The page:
Benner on Tech: Uber's Softer Side and Google Loves SpaceX
People are Talking About…
What a difference a year makes for Uber.
Last May Travis Kalanick told an audience at the Code conference that his company was essentially in a war with the taxi industry and regulators around the world who were, by his reckoning, owned by the cabbies. He said:
[Uber’s] changing the way cities work, and that’s fundamentally a third rail. We’re in a political campaign, and the candidate is Uber and the opponent is an a**hole named Taxi. Nobody likes him, he’s not a nice character, but he’s so woven into the political machinery and fabric that a lot of people owe him favors.
He was in war mode and his goal then was to hire a political campaign manager to “bring out the truth about how dark and dangerous and evil the taxi side is.”
When Kalanick took the stage this week at the DLD conference in Munich, his message was that it’s time for Uber to play nice with politicians in Europe and find ways to work together to introduce laws that would let the ride hailing app flourish in cities across the European Union. This time he didn’t focus on how the corrupt taxi industry has captured the regulators, but on how much tax revenue Uber could generate for said regulators and how many jobs Uber could create.
Who knows if the change of heart is sincere. It seems, at the very least, that it’s been born of necessity. Ever since Kalanick spoke at Code, the press has been filled with stories about how much more dangerous it is to hail an Uber than it is to flag down a cab.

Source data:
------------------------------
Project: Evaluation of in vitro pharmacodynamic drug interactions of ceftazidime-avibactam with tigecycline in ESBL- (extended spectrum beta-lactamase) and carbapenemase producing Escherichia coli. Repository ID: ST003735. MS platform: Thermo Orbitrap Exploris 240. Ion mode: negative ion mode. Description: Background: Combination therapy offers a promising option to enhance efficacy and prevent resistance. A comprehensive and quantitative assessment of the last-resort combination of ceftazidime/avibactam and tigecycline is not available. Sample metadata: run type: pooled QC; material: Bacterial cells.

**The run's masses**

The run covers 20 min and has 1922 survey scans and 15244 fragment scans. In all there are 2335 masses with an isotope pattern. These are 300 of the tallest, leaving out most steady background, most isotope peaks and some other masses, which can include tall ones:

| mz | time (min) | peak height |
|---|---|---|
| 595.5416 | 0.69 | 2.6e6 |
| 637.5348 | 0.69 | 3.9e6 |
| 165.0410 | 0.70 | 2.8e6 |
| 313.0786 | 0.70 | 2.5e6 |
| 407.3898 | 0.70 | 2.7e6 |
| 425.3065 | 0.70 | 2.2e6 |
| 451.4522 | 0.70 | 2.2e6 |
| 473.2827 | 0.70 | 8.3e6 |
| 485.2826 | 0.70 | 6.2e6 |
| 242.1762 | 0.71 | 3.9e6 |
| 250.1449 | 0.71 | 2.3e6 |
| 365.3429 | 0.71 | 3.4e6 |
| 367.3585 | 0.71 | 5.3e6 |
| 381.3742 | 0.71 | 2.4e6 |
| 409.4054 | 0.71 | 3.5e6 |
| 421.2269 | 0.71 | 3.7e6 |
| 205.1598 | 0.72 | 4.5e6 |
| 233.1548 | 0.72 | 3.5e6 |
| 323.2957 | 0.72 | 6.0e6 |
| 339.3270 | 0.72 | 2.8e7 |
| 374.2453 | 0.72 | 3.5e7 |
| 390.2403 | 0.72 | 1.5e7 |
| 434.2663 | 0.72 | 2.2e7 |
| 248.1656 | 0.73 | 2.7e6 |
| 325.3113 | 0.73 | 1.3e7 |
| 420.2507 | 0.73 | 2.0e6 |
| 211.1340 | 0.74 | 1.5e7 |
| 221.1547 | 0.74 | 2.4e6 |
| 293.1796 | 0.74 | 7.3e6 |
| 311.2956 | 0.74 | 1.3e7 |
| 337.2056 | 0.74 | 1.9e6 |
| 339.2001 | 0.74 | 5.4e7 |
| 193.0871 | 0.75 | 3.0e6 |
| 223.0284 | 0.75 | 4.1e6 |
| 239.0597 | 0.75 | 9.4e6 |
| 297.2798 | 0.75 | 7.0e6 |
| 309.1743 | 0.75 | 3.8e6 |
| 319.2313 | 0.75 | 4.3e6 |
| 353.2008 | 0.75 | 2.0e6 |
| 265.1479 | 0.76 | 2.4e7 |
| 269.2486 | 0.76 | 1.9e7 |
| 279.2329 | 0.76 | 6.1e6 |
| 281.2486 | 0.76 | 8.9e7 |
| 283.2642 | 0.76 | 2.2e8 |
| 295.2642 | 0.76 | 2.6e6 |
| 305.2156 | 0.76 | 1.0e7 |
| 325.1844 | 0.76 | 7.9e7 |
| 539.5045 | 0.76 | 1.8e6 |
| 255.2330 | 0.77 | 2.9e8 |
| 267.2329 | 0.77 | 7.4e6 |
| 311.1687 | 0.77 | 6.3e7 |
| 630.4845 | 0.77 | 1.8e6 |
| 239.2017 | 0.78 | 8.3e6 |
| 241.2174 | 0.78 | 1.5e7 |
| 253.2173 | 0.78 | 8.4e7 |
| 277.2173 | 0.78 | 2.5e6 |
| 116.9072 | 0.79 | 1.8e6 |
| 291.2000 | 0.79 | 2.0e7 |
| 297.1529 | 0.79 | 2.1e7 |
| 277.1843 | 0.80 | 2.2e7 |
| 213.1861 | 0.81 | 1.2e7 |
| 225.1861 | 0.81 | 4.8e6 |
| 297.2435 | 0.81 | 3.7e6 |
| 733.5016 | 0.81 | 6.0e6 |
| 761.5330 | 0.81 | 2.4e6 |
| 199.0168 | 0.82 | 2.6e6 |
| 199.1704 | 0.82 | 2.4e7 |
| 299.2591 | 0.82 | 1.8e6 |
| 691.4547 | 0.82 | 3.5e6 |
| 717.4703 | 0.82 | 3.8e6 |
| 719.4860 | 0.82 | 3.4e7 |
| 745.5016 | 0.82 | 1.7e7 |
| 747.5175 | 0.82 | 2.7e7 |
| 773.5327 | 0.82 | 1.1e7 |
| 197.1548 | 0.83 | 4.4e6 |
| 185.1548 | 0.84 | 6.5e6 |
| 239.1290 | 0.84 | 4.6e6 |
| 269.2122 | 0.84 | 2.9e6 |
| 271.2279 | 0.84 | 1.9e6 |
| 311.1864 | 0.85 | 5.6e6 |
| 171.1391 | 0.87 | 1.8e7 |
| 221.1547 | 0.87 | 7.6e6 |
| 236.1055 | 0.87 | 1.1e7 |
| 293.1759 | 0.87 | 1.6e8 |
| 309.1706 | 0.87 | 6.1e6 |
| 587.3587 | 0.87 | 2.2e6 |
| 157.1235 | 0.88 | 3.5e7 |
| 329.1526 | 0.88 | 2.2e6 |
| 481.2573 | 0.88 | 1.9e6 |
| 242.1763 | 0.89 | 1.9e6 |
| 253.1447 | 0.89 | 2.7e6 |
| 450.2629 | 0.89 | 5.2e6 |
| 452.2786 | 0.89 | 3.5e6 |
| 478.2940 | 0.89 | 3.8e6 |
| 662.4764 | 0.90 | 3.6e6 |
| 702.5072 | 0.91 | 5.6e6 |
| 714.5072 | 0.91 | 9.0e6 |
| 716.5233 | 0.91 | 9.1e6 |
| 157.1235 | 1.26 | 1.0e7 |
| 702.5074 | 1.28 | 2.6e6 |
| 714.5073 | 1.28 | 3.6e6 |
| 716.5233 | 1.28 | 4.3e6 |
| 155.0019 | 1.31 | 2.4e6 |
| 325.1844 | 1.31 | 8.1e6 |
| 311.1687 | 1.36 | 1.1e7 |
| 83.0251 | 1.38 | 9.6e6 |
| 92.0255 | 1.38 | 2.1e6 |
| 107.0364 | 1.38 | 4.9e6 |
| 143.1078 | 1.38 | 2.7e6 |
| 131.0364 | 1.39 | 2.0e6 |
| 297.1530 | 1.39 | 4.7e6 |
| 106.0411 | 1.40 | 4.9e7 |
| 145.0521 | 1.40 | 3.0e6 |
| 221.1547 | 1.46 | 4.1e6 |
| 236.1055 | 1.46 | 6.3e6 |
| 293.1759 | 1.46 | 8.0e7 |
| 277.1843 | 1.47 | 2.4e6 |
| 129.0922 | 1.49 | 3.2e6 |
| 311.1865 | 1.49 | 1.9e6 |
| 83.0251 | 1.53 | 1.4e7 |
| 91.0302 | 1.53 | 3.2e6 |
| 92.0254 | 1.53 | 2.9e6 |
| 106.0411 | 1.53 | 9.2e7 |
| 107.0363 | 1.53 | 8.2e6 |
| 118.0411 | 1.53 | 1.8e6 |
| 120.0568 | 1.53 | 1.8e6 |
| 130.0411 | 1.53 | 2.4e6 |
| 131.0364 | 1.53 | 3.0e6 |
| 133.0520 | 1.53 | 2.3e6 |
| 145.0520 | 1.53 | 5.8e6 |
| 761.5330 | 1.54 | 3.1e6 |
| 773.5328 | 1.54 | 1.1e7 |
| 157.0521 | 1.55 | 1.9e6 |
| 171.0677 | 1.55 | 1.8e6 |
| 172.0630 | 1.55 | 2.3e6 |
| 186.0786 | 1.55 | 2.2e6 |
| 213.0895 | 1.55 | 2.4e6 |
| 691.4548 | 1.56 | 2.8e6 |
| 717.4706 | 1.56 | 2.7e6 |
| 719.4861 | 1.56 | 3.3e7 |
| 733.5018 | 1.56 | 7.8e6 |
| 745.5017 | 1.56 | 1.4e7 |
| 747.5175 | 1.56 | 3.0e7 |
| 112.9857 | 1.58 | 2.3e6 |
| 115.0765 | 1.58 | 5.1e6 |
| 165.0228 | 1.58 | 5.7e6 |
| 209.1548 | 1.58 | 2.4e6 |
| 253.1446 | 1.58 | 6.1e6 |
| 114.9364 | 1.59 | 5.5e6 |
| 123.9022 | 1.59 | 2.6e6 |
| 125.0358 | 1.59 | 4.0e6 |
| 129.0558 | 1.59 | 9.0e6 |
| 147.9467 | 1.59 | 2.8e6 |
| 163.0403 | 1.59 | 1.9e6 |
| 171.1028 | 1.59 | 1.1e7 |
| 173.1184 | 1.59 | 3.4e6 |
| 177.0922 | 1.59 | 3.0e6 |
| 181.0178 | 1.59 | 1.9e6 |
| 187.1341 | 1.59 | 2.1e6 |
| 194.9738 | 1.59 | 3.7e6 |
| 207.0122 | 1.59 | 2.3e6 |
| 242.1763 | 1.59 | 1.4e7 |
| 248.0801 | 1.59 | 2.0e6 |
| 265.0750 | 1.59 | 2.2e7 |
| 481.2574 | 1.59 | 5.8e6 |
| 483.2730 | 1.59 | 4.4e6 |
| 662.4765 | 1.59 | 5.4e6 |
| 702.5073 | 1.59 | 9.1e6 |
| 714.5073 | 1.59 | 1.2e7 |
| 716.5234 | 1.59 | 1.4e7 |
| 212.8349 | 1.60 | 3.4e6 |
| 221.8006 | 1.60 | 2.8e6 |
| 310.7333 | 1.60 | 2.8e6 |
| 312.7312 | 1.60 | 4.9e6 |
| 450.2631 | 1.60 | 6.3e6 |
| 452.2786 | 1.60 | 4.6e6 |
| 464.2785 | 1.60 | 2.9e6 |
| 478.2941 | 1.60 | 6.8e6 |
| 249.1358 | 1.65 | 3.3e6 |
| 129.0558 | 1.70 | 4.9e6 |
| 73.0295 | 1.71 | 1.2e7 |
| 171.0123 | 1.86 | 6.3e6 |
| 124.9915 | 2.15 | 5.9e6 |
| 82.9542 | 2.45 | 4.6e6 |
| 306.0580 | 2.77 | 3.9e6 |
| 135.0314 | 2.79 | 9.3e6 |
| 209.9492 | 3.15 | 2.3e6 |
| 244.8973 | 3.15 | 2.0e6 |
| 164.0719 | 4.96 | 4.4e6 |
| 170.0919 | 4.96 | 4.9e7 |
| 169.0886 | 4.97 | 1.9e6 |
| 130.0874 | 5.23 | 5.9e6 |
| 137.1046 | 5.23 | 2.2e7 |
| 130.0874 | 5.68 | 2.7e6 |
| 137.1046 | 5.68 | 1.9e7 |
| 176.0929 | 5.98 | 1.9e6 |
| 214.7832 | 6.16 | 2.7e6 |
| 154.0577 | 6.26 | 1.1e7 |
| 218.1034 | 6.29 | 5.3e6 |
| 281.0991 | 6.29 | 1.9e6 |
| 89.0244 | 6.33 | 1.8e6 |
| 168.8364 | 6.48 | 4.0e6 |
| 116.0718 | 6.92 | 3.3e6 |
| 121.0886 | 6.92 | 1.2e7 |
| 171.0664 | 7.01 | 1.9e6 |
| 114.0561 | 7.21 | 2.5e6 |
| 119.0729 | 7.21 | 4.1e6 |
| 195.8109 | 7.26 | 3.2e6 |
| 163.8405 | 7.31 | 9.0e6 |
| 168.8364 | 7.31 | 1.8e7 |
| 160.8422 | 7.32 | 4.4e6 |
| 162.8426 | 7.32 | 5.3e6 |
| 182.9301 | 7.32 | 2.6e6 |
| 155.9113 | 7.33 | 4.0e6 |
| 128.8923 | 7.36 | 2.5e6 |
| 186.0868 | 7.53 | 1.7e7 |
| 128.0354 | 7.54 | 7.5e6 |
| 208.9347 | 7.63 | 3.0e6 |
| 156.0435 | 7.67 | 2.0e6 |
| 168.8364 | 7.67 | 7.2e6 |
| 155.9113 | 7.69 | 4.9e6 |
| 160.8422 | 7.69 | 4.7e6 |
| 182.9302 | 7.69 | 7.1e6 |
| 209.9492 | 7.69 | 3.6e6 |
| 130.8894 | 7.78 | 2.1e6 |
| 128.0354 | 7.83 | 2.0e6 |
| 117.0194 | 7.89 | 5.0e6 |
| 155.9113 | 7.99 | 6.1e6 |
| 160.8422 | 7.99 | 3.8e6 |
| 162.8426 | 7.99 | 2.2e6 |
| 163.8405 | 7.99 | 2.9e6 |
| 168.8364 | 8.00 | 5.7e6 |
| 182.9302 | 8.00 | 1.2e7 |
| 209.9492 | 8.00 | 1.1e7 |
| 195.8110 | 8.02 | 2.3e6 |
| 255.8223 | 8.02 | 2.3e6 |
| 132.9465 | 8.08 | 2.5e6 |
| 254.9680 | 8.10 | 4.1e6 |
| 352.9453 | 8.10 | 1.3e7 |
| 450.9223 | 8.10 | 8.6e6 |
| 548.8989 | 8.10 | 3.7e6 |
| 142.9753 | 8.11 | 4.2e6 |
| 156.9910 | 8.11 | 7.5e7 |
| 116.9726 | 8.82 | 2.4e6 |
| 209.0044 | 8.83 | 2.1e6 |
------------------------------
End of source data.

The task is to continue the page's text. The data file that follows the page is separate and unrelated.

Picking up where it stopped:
On the one hand there have been lots of worries about how the company treats private user data. On the other more-immediately-scary-hand, there also have been stories about passengers allegedly being raped, kidnapped or assaulted by Ubers drivers in Boston, Chicago, Los Angeles, San Francisco and Delhi. (The company only recently introduced driver background checks in India.) A debate broke out in my Facebook thread about whether Uber is truly more dangerous than your typical cab service. There are, of course, no stats. But it does seem curious that there seem to be so many more stories in the press about Uber drivers assaulting passengers than there are accounts of cab drivers, or drivers who work for other ride-hailing services, committing similar assaults.
No matter how Uber feels about the assault allegations, the company has now been banned in cities around the world. The legal wrangling that comes with all of that is expensive and it gives competitors time to create their own taxi hailing apps and services. Strong local competition in every city is the greatest threat to Uber right now, and it’s the reason why we may continue to see Kalanick’s softer side.
Airbnb told the New York State Legislature and New York City Council that it could collect as much as $65 million in hotel occupancy taxes this year, TechCrunch reports. Before it can collect the tax money, the company needs state and local governments to create a legal framework for Airbnb rentals.
Palantir Technologies, a big data analytics company, is raising a new funding round and was most recently valued at $15 billion, the Wall Street Journal reports.
SpaceX is closing in on a $1 billion investment that could value the space exploration company at more than $10 billion, the Wall Street Journal reports. The Information says that investors include Google, which wants to work with SpaceX on delivering Internet service via satellites.